To be clear…I’ve ALWAYS been a fan of the Matrix. I wasn’t allowed to see the Matrix when it came out in theaters, I was too young. But it pretty much defined me in High School. My other dear friend Steph was equally obsessed as I was. We thought Keanue Reeves was the hottest actor of our time, we thought the ideals behind the Matrix were mind-blowing and we even wrote stories/fanfiction about the Matrix in notes and passed it to each other in class because we were THOSE nerds as my awesome friend Tymothy would say.
It’d been many years since I last saw the original Matrix. I wasn’t as thrilled about the sequels. They had memorable moments and Trinity/Neo is such an adorable ship. But I wasn’t blown away by them. But that’s not what I’m here to talk about today. I’m talking about how we can apply Morpheus’ lessons to Neo to our own writing. Like said…woah! And I’m not saying by the end of this blog post you’ll know kung fu…but hopefully by the end you’ll be just as inspired by the Matrix to write as I was.
Lesson One: “I can only offer you the truth…nothing more”
For writers, I take this as the truth of their world. As in, world building. Show them the world the characters live in, why the world is important, and more importantly…why the characters are important in that world.
Lesson Two: “Morpheus is fighting Neo!” *entire crew scatters to watch*
My editor taught me the importance of action scenes, and without them, the story is is flatter than an out-fizzed soda. But with the right set up for the action, the action scene itself, and the consequences (which I feel a lot of movies leave out) of the action can lead to a very compelling addition to the story. But I feel the biggest problem, especially with Hollywood, is they have action just because it’s cool. While the Matrix does plenty of that too, they also tell a story thru action. Action drives the movie, and even beyond the epic special effects that changed Hollywood forever until Avatar is made, the action scenes themselves are downright cool because of how they tell the story.
For instance, if Morpheus just accepted Neo’s word that he knew kung fu instead of insisting being shown it, that scene would not have even happened. And if that scene didn’t happen, we wouldn’t have a million movies afterwards copying Morpheus’s hand movement of ‘bring it’. Plus, when Neo does start to kick some ass, I think we as an audience would have a hard time accepting that he knows what he’s doing just by being plugged in a computer program for ten hours. But when we can see that he has some kick ass moves, it helps us accept it later on. Same can be true with novels and screenplays.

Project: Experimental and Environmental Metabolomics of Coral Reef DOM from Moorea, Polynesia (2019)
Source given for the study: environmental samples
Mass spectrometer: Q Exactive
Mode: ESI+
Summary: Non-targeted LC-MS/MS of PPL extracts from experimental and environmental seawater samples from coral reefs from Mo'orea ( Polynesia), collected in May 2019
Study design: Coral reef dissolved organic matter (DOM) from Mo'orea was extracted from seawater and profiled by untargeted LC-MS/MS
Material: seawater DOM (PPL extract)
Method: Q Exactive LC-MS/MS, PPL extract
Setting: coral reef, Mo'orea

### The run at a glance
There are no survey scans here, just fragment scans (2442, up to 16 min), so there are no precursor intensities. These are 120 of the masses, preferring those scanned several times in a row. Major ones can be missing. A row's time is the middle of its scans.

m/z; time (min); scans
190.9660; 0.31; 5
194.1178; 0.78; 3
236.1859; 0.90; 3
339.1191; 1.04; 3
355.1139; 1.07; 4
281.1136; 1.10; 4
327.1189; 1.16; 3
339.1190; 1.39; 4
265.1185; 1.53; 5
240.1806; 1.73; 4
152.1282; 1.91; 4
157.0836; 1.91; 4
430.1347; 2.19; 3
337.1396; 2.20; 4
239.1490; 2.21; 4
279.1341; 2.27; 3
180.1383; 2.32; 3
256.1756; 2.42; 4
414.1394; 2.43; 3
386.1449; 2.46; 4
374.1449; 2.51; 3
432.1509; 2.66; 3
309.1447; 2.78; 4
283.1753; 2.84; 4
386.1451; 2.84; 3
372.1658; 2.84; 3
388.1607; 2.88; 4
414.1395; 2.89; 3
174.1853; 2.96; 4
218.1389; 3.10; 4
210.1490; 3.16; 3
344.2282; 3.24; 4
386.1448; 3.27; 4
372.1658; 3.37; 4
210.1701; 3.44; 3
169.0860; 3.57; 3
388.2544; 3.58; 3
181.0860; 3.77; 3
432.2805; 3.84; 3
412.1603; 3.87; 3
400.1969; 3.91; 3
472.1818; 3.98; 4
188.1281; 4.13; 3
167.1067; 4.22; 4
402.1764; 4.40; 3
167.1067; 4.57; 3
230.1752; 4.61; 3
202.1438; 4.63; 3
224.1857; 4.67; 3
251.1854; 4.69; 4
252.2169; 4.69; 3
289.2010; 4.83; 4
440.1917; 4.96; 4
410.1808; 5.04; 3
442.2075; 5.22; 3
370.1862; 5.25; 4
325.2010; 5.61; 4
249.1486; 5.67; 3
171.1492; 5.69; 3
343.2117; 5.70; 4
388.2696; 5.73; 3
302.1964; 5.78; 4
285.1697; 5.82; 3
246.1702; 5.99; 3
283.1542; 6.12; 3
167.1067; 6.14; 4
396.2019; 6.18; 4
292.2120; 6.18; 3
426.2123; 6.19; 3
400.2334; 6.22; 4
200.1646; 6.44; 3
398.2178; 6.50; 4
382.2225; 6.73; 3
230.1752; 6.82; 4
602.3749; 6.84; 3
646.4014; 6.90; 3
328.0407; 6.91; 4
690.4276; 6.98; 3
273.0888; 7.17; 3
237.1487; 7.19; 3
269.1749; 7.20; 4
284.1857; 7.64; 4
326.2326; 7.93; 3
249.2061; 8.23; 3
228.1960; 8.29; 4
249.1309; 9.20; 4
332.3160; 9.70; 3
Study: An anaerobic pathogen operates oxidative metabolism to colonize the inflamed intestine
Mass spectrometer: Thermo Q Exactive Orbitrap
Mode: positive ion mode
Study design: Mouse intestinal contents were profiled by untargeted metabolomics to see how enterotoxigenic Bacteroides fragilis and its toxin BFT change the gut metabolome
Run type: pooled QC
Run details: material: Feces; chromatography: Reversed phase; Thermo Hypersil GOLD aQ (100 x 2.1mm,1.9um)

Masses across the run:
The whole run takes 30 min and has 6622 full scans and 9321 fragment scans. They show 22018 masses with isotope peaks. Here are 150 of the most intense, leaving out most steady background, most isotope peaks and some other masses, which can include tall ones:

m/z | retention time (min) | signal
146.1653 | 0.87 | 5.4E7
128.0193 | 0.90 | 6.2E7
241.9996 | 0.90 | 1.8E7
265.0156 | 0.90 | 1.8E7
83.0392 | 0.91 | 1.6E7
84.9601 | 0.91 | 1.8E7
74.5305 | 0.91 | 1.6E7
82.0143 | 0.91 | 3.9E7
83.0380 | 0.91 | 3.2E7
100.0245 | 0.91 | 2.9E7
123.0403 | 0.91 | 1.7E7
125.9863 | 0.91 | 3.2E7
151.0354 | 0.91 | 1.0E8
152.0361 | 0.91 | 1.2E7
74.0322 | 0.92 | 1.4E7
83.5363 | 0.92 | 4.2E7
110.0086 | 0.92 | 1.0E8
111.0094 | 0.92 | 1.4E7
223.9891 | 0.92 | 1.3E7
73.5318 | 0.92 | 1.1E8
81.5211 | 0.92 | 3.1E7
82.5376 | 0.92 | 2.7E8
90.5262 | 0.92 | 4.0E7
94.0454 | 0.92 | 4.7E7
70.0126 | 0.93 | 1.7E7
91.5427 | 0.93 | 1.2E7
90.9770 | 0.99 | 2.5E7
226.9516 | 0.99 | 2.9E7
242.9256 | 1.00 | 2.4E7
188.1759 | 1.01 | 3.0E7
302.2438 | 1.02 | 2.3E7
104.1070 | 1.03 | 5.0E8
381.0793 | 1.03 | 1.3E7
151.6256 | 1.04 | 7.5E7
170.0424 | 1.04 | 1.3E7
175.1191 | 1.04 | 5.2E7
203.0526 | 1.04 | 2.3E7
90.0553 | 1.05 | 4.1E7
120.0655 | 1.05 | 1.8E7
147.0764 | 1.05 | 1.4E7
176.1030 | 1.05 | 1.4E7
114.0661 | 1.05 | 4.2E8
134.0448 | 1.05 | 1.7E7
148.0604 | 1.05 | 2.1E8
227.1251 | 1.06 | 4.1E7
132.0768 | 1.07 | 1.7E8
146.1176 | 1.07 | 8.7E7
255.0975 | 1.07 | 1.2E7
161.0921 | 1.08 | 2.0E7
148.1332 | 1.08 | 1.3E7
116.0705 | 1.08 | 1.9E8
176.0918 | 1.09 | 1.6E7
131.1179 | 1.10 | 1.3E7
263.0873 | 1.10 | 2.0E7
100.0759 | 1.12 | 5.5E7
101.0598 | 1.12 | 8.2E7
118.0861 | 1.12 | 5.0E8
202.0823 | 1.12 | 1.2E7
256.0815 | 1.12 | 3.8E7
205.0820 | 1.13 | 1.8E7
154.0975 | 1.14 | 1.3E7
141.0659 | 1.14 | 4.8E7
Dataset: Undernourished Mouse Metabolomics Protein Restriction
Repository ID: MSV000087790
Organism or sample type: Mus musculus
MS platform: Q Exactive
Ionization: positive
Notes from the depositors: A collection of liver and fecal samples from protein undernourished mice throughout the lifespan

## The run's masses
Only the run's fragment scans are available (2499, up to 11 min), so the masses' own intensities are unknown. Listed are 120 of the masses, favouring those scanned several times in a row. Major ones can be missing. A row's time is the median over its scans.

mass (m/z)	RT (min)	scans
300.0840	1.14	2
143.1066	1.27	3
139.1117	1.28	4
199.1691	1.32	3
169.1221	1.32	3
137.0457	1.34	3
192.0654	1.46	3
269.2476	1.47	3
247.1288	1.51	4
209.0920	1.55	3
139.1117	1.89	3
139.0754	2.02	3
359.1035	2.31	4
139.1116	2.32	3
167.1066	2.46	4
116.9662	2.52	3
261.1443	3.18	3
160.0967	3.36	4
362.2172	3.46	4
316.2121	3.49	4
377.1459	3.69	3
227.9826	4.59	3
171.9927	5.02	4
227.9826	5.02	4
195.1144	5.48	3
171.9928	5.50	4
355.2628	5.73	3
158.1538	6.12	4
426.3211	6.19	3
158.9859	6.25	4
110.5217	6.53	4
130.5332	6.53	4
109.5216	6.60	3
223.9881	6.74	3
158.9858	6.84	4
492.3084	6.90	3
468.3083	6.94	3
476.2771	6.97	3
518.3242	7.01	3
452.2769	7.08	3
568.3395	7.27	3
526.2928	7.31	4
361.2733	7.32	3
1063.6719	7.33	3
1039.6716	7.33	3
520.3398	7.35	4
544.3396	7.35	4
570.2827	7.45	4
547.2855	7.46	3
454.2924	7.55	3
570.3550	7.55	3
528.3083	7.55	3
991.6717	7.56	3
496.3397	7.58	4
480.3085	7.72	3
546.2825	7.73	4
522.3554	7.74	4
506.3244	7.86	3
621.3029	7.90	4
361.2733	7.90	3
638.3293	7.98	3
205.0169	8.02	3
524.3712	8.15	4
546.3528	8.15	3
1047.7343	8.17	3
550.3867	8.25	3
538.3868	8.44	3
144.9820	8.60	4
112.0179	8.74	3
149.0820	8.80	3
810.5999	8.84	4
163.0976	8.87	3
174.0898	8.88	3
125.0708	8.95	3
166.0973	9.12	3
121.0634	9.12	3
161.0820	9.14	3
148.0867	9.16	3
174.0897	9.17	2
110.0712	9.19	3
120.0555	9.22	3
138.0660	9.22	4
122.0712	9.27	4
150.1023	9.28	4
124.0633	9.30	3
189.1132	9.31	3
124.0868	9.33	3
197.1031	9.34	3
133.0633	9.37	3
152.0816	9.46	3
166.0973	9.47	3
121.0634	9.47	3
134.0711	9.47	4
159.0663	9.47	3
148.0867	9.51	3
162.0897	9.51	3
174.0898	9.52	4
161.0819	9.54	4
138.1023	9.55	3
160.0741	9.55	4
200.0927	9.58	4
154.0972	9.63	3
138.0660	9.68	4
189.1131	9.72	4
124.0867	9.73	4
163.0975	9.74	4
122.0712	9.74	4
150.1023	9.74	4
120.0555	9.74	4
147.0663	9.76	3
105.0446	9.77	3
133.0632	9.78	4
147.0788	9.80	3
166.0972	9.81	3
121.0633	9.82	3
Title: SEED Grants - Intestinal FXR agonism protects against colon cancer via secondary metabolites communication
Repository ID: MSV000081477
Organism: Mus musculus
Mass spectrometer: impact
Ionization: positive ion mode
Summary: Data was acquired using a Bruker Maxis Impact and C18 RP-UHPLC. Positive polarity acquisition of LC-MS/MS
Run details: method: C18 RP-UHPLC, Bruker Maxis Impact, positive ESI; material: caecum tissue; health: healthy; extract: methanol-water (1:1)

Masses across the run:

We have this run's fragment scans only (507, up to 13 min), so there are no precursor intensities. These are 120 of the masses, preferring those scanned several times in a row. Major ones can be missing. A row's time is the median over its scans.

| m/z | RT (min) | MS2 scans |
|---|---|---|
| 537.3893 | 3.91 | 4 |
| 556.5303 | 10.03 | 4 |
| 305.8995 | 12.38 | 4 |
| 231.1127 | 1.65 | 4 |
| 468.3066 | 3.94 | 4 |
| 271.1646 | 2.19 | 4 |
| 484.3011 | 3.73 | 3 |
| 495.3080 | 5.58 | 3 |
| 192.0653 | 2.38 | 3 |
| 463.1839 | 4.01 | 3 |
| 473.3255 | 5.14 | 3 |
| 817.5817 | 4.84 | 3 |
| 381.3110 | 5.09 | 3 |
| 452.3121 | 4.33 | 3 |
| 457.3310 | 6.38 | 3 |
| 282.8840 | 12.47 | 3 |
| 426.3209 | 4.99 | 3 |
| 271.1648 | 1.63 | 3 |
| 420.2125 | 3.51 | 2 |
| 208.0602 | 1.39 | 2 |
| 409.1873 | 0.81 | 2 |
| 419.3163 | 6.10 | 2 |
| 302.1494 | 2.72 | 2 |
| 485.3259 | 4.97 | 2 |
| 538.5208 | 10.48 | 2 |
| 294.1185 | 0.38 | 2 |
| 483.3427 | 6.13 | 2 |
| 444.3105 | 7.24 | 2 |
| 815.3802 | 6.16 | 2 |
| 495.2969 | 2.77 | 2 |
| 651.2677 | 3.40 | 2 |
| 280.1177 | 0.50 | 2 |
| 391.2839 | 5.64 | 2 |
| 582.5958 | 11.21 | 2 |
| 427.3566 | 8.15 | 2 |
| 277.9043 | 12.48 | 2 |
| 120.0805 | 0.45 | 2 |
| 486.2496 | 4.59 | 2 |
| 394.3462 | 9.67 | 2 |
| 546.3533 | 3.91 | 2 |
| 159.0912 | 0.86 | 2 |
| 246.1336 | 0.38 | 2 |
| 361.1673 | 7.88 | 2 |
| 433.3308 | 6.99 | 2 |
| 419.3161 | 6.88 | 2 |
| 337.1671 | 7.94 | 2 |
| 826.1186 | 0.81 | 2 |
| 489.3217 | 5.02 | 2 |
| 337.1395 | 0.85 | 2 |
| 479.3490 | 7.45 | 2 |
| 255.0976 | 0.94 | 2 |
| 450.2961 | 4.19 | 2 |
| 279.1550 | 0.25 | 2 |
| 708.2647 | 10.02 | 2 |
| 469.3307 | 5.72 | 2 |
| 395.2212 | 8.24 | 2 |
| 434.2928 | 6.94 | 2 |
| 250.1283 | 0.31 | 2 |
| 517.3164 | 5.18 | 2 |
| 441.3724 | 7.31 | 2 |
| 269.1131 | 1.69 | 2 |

Lesson Three: Smith versus Cypher
Cypher is an under-praised character, I think. He’s easily forgotten because aside from being a major creeper stalker for Trinity and jealous that she likes Neo instead of him (well, duh!) and of course being the snake that lets the Agents after them. But aside from all that, even more importantly from the POV of a writer, he does a very important thing. He teaches us that there are bad guys, and then there are villains.
Bad guys are the creeps of the stories. They are there to make the MC’s life just a little bit difficult. They are not the main conflict they are just there to sneer, snide, poke and pride at our characters to add DEPTH and LAYERS of our story. They are the annoying mosquito bite you can’t scratch of the story. But because they are so minor, it’s easy to forget them. Even I’m guilty of this.
But imagine if there was no Cypher of the story. Imagine if Agent Smith was the only baddie, and there’s no denying Smith is bad. The plot would be sluggish I think without Cypher, as Cypher’s betryal of the crew is a major turn point in the story. Probably throws us into Act 2 of the movie. Without it, there would be another way for the Agents to find them, and I’m not sure what that way would be. Maybe it would be better, but I’m a fan of the lesser villain for depth of a plot.
That’s it for now, there are SO many other lessons to be learned from epic movies like the Matrix. What movies have taught you about writing? And if they have taught you something, what is the lesson?
Hope you guys enjoyed! I’ve started to dabble in screenwriting in a movie called And They Will Come From the Lake…a Chicago horror movie with oil-zombies. Screenwriting is hard because of the sluglines and rules, but it is also so much freeing because it flows very nicely compared to writing a book. I recommend everyone at least try it!
Oh and in other news I lost my job on Friday. Good news is I’m now officially an unemployed writer so I have more time for writing and Twitter. Missed you guys like woah 🙂
Keep writing Tweephearts!
And if you were as disappointed as me with the sequels, this is a video for you.